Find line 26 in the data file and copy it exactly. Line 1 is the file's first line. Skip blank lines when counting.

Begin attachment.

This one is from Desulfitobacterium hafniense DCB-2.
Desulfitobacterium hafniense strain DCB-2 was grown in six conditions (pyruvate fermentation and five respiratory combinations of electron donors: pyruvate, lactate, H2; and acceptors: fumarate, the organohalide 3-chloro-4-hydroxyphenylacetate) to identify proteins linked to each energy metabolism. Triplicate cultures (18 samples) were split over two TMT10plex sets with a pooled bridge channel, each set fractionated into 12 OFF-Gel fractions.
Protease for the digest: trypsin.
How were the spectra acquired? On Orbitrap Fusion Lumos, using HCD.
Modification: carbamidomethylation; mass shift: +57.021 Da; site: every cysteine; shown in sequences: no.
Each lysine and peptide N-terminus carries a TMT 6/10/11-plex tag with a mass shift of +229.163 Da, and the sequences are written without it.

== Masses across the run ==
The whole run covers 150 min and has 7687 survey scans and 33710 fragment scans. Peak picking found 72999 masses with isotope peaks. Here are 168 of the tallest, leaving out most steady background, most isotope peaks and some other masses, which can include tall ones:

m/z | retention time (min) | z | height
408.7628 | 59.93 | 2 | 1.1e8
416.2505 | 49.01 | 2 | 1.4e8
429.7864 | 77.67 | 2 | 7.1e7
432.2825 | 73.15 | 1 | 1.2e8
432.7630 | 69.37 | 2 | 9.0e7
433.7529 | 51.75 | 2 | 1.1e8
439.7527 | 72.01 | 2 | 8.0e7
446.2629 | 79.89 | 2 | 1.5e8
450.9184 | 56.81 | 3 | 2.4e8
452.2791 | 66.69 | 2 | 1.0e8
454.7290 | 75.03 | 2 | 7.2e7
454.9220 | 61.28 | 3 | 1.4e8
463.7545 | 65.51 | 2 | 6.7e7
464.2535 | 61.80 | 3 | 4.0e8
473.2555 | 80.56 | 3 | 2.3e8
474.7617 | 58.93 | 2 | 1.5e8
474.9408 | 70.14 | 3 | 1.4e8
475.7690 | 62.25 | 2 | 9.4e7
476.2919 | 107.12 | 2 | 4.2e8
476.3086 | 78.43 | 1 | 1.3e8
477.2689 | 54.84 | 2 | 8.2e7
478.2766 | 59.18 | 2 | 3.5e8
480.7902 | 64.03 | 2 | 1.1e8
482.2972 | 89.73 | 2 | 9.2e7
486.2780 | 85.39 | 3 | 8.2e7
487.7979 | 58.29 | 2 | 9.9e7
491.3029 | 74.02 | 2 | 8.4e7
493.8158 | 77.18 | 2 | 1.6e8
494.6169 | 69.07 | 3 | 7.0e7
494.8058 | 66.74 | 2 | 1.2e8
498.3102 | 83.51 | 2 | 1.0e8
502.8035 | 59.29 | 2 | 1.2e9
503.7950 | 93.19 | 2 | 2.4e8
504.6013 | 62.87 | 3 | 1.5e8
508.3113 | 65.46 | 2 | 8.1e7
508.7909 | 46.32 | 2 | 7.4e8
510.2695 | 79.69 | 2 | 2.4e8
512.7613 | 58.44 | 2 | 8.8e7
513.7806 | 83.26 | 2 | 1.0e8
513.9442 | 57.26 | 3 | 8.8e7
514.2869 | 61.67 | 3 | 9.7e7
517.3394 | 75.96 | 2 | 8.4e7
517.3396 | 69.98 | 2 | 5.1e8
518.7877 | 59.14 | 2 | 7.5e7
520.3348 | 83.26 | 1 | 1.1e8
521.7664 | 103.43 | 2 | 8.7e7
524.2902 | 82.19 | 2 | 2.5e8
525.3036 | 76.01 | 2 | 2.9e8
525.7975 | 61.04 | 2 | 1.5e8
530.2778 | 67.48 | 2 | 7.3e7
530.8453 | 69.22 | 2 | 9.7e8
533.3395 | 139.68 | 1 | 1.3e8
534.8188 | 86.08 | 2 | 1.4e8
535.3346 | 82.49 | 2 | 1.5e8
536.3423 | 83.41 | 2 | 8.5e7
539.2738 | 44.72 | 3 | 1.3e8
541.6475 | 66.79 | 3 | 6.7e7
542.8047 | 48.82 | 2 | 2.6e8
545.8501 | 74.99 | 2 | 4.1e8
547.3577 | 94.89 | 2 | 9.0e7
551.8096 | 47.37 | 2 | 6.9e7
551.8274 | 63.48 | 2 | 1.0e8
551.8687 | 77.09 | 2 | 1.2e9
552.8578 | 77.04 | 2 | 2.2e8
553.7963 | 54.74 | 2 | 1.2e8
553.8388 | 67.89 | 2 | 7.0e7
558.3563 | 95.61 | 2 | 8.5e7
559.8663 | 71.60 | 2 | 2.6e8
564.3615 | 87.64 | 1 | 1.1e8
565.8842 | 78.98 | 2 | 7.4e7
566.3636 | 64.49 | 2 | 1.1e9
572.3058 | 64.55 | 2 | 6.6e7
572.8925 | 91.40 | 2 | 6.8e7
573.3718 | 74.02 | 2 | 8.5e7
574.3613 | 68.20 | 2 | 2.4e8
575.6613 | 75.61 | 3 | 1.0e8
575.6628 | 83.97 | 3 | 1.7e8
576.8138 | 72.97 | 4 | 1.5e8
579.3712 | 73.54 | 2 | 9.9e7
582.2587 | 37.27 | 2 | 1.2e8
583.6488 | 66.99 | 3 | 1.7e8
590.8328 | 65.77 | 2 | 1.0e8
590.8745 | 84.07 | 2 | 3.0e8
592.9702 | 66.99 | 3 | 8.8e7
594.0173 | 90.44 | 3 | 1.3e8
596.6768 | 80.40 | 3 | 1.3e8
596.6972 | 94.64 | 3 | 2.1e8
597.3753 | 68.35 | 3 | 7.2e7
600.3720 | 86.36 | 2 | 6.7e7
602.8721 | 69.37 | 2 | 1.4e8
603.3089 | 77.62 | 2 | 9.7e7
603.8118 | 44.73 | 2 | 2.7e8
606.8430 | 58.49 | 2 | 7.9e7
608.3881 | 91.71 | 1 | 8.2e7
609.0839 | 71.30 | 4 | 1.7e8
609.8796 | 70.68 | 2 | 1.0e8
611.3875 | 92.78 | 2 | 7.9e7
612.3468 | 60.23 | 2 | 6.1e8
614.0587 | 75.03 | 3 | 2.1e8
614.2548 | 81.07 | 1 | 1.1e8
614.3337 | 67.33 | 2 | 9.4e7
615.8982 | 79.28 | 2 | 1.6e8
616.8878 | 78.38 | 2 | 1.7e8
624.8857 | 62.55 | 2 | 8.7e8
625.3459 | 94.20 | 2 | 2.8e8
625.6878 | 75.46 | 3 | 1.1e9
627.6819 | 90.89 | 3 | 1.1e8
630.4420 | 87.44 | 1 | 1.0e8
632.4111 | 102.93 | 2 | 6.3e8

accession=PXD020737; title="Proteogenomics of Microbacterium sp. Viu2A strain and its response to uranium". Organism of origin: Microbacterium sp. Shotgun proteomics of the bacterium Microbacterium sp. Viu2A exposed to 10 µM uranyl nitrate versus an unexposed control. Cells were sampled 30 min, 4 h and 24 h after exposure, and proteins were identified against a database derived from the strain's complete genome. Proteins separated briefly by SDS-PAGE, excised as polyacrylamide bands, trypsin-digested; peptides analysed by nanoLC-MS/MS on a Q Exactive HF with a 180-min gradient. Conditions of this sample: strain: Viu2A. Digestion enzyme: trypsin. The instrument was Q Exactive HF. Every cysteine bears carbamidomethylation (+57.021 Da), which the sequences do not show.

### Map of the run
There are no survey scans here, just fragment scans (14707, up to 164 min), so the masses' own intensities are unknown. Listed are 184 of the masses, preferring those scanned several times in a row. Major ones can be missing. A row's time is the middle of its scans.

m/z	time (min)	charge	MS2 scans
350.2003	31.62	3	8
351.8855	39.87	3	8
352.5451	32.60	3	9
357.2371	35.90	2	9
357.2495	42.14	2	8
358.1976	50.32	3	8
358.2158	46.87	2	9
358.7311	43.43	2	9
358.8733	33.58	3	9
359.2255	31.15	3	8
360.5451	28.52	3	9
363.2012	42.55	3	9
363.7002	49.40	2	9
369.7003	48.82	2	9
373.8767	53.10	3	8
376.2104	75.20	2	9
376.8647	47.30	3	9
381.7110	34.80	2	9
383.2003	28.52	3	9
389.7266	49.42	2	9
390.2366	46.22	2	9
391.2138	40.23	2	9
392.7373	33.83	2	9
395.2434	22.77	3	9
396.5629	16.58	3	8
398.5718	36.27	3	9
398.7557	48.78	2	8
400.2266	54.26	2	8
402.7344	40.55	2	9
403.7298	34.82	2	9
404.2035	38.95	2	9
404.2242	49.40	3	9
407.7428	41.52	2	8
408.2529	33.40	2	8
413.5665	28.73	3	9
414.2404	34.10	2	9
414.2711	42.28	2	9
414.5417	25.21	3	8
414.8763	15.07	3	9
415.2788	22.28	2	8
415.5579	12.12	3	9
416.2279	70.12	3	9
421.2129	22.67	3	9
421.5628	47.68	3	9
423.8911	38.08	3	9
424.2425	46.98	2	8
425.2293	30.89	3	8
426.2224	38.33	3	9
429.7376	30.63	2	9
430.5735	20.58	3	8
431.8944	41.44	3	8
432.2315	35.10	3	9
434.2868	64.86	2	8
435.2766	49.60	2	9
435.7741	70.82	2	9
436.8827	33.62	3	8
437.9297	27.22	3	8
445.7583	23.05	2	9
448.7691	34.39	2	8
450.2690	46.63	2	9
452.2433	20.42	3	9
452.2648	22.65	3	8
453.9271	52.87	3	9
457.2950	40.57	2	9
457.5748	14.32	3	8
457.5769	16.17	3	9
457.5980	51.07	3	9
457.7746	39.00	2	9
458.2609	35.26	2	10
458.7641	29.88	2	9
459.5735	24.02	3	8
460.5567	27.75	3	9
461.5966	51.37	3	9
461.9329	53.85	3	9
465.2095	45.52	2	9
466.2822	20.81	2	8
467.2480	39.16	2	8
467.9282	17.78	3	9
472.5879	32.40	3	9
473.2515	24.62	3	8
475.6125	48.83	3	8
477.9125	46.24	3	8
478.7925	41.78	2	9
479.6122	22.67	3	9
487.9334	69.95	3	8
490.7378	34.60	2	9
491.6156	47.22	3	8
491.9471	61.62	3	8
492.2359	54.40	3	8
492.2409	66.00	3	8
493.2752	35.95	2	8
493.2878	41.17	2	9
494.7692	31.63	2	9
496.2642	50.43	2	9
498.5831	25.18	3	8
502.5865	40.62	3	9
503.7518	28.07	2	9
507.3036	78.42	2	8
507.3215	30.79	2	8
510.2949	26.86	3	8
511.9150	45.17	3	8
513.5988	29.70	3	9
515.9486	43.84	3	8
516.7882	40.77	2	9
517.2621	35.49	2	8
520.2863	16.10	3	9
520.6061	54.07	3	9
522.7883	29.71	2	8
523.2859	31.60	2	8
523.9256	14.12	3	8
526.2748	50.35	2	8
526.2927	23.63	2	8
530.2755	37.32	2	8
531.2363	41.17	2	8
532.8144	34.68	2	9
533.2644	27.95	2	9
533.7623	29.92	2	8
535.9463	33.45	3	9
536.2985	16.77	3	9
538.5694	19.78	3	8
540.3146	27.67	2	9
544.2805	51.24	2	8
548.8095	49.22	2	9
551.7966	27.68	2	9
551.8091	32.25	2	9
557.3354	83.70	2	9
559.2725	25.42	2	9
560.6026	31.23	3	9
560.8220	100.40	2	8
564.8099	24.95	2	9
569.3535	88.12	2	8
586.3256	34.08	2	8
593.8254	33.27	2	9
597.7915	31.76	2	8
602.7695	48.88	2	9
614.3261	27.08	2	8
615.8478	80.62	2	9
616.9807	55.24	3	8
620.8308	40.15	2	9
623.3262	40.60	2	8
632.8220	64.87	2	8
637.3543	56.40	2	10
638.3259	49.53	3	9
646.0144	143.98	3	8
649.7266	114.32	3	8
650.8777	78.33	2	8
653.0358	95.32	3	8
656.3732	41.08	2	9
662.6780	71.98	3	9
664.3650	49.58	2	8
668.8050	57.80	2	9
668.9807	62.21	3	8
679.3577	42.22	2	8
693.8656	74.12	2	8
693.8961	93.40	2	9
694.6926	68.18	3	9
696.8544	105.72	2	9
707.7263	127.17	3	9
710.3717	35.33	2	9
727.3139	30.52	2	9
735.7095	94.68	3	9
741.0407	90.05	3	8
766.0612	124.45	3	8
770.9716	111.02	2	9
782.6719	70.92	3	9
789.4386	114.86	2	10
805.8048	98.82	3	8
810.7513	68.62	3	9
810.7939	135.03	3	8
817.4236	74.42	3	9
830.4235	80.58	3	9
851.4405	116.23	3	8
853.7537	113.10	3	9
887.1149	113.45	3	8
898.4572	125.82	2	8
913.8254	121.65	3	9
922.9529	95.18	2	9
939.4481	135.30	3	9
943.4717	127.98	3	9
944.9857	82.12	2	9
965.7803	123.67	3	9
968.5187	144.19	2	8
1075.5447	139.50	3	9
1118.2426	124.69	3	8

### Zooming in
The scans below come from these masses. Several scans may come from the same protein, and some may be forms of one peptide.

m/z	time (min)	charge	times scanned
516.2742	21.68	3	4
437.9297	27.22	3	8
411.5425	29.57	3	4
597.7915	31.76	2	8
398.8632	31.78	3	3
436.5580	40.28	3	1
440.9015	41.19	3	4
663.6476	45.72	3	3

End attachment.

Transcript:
474.9408 | 70.14 | 3 | 1.4e8